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Air Conditioner Capacitors

Air Conditioner Capacitors

Air Conditioner Capacitors
The capacitor in this photo is the round cylindrical device just below and to the right of the air conditioner contactor.

Capacitors can be found in air conditioners to assist the motors in your air conditioner. The assistance the air conditioner capacitors gives to an air conditioner can be either while it needs to start or when it is running. There is a big difference between a run capacitor and a start capacitor and I will discuss these differences in this article along with basic information to help you better understand your air conditioner capacitor. We will also offer basic information for troubleshooting air conditioner capacitors. After all, this site uses capacitor in its name so it is very apt to have some information on capacitors especially since this site relates to heating and cooling.

Air Conditioner Capacitors Basics

There are many different capacitors used for various things but here we are discussing capacitors used in HVAC for air conditioners, heat pumps, and even some you will find in hydronics for boilers. This is mostly applicable to single phase systems because three phase systems do not utilize capacitors. So this will be mainly applicable to residential air conditioners.

Discharging an Air Conditioner Capacitor (Important Safety Notice!!)

A word of warning before we proceed and you begin playing with a capacitor from your air conditioner system. Capacitors hold a charge of electrical energy and they can discharge into you meaning you can get shock by mishandling a capacitor.  To properly discharge the capacitor you should first make sure the power is off even before touching the capacitor. Then disconnect the wires to the capacitor. Then take a very large rated resistor which 10,000 ohms or higher. You do this by touching the resistor to the connections (where the wires connect) on the top of the resistor.  You have been warned!!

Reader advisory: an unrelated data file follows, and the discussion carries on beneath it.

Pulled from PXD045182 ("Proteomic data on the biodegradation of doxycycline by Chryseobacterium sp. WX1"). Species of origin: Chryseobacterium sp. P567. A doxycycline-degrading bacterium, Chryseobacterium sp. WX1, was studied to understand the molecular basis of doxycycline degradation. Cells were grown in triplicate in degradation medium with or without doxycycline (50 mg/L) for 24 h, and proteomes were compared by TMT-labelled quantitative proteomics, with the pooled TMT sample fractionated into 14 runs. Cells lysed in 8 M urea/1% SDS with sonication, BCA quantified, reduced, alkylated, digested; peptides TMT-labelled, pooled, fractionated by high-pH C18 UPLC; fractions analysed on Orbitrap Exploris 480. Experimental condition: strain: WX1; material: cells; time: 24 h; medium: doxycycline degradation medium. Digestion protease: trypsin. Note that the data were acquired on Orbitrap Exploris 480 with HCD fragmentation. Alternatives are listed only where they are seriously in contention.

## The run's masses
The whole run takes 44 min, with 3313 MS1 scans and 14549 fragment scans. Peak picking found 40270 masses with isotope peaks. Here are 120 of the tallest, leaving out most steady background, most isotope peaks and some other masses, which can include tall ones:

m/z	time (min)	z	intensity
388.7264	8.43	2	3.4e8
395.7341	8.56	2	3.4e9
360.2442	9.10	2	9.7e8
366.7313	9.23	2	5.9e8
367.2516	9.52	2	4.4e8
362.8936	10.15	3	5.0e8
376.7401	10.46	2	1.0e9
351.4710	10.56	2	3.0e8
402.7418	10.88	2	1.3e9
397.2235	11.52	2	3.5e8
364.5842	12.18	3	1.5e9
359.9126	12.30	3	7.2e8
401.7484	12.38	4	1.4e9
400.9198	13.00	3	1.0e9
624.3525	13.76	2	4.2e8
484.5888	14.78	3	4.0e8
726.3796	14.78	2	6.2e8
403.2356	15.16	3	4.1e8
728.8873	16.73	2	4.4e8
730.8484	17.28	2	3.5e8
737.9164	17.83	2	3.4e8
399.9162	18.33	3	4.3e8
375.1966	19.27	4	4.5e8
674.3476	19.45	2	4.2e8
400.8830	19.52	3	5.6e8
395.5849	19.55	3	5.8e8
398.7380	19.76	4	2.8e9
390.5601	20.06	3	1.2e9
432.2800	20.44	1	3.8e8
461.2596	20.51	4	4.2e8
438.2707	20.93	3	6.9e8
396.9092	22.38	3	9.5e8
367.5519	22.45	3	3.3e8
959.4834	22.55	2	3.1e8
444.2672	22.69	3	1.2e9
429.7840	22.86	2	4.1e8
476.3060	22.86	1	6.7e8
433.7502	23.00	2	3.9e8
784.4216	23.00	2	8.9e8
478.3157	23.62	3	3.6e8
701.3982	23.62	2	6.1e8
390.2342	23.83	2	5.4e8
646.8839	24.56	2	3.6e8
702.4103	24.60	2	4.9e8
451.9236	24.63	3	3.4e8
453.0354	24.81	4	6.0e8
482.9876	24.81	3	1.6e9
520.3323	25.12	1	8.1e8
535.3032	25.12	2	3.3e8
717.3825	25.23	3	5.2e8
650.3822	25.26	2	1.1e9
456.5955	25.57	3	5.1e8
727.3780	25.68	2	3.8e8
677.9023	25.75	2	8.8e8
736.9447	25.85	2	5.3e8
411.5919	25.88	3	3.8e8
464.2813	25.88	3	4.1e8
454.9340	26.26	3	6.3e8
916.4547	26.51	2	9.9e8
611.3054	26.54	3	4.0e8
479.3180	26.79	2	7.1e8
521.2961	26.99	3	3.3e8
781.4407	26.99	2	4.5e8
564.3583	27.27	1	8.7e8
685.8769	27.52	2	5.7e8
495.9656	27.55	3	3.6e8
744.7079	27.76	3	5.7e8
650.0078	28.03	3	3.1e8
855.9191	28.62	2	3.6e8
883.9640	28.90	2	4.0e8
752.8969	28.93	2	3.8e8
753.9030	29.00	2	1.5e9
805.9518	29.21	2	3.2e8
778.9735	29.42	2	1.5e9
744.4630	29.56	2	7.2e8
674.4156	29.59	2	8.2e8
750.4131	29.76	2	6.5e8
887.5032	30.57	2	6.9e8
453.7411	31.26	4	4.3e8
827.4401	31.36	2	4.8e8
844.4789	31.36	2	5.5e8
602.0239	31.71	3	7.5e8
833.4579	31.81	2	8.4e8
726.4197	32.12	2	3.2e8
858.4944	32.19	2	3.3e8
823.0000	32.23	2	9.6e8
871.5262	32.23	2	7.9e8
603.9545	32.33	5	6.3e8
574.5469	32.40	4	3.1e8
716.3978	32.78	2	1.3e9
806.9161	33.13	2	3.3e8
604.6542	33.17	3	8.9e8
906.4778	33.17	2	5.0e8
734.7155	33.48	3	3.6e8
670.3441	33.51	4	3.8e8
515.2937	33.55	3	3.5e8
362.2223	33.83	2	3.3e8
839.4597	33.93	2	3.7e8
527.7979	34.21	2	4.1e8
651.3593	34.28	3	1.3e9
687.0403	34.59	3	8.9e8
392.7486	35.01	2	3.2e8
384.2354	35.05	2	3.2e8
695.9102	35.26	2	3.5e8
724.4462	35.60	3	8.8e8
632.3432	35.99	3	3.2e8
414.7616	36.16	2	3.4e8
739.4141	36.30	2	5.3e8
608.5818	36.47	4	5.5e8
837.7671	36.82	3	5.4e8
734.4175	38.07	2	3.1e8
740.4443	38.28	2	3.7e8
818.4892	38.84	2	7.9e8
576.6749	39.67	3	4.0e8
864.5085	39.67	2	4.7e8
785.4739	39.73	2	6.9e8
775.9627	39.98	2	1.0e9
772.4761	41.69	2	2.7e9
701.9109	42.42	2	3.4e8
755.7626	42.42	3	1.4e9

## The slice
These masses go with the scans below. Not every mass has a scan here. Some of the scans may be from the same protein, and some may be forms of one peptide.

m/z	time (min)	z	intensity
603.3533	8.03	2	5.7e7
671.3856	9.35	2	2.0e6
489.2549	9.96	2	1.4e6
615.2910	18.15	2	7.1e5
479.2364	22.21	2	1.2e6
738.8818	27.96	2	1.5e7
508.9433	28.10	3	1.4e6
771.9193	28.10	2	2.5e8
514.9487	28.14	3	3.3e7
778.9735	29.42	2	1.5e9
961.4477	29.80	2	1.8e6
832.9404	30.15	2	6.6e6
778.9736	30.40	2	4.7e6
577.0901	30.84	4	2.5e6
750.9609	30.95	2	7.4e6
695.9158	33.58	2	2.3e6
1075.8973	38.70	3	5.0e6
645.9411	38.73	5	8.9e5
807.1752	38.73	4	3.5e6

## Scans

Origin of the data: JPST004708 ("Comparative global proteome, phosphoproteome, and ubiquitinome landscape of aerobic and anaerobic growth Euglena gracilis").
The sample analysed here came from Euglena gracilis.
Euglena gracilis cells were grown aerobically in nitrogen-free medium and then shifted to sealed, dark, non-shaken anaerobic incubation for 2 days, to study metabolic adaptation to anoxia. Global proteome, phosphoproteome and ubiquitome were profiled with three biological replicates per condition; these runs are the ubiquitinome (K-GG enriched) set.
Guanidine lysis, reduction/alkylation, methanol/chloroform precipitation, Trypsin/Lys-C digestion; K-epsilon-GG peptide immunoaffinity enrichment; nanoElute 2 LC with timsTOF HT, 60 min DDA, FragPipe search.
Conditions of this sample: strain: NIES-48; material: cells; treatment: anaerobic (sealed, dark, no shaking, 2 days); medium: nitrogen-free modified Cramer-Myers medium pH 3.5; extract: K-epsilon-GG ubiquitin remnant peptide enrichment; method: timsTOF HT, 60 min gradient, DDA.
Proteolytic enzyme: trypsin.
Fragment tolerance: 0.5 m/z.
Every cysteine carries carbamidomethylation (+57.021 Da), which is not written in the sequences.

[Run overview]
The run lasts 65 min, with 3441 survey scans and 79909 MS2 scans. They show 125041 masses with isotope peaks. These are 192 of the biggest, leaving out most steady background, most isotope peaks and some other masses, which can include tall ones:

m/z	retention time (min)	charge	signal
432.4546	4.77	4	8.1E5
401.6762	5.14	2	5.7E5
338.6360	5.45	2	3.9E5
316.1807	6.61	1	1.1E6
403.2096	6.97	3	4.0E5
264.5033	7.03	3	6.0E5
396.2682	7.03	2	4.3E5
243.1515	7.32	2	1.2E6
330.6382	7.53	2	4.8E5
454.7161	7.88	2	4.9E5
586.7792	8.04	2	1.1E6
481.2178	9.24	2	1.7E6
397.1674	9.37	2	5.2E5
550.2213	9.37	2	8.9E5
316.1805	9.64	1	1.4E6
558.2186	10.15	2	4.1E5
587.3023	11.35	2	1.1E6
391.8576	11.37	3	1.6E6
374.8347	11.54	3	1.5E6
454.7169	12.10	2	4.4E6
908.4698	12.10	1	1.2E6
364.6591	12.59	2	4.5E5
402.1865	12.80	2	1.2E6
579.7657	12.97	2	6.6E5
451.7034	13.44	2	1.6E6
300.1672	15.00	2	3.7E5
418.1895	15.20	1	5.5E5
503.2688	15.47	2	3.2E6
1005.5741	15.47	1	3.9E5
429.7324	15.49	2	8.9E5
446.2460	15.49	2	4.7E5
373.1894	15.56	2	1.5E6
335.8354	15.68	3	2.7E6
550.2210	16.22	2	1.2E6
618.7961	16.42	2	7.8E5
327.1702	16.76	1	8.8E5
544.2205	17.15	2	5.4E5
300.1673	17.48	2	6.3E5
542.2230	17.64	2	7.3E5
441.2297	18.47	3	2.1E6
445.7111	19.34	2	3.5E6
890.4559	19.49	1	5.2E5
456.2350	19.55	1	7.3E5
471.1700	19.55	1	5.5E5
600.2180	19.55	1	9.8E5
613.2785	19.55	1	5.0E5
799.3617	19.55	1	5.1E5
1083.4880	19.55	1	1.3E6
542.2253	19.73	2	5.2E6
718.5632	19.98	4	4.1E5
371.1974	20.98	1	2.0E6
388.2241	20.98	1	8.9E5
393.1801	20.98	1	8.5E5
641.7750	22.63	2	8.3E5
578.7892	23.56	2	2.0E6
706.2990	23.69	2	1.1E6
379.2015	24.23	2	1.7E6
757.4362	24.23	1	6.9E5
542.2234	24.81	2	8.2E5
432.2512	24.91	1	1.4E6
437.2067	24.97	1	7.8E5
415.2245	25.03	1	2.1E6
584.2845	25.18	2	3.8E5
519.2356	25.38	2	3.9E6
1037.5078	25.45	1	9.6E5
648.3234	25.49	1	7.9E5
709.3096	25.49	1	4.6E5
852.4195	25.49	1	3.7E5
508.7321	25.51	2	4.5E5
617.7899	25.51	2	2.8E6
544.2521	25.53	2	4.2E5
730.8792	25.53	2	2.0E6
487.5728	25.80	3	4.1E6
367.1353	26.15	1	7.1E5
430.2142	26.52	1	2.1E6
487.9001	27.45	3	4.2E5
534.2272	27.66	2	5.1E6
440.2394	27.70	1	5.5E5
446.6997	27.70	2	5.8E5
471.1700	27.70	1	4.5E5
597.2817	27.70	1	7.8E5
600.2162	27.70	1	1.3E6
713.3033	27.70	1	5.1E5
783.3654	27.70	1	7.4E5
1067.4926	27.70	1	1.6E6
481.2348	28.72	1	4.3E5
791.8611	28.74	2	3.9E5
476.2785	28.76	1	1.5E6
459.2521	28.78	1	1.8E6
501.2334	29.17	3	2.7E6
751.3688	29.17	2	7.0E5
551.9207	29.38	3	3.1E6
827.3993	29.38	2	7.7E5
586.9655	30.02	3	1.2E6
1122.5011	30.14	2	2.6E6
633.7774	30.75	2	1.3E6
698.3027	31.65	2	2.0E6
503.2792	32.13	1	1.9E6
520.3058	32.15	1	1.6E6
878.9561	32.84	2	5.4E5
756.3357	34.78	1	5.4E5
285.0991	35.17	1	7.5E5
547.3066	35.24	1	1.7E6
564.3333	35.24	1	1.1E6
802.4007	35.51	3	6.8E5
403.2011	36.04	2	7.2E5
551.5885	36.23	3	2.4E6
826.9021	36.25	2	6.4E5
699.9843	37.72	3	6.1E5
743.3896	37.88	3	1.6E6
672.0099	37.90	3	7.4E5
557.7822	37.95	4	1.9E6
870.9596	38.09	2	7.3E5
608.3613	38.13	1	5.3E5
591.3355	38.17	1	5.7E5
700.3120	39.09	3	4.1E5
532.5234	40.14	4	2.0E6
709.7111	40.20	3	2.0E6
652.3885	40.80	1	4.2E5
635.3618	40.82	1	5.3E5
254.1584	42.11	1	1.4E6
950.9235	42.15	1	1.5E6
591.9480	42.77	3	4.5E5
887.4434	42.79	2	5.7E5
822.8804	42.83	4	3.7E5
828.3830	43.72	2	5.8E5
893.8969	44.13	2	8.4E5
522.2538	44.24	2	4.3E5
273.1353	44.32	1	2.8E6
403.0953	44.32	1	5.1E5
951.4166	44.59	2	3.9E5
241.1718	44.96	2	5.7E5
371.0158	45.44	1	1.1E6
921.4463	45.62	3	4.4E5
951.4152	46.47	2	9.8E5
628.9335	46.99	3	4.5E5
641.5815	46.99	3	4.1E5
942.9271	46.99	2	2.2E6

Air Conditioner Capacitor Ratings

Capacitors are rated in microfarads or MFD. This tells you the capacity of the capacitor by its rating. Another rating that can be found on a capacitor is voltage.  In most HVAC (includes air conditioning) systems you will find the capacitors have either a 370 volt rating or a 440 volt rating. If you have a bad capacitor and need to replace it and the old one is 370 volt rated then you can use the higher rated 440 volt capacitor as long as the new capacitor is the same microfarad rating. So if a blower motor needs new capacitor that requires 10 microfarads and you only have a 440 volt rated 10 microfarad capacitor when the old one is rated for 330 volts you are good if you use the 10 microfarad 440 volt capacitor.

You could also use an 11 microfarad capacitor. The rule on the microfarad rating is that you stay within plus or minus 10%. The best thing to do is to replace it with an exact replacement but when you are in a pinch as long as you stay within these rules you are okay.

Troubleshooting Air Conditioner Capacitors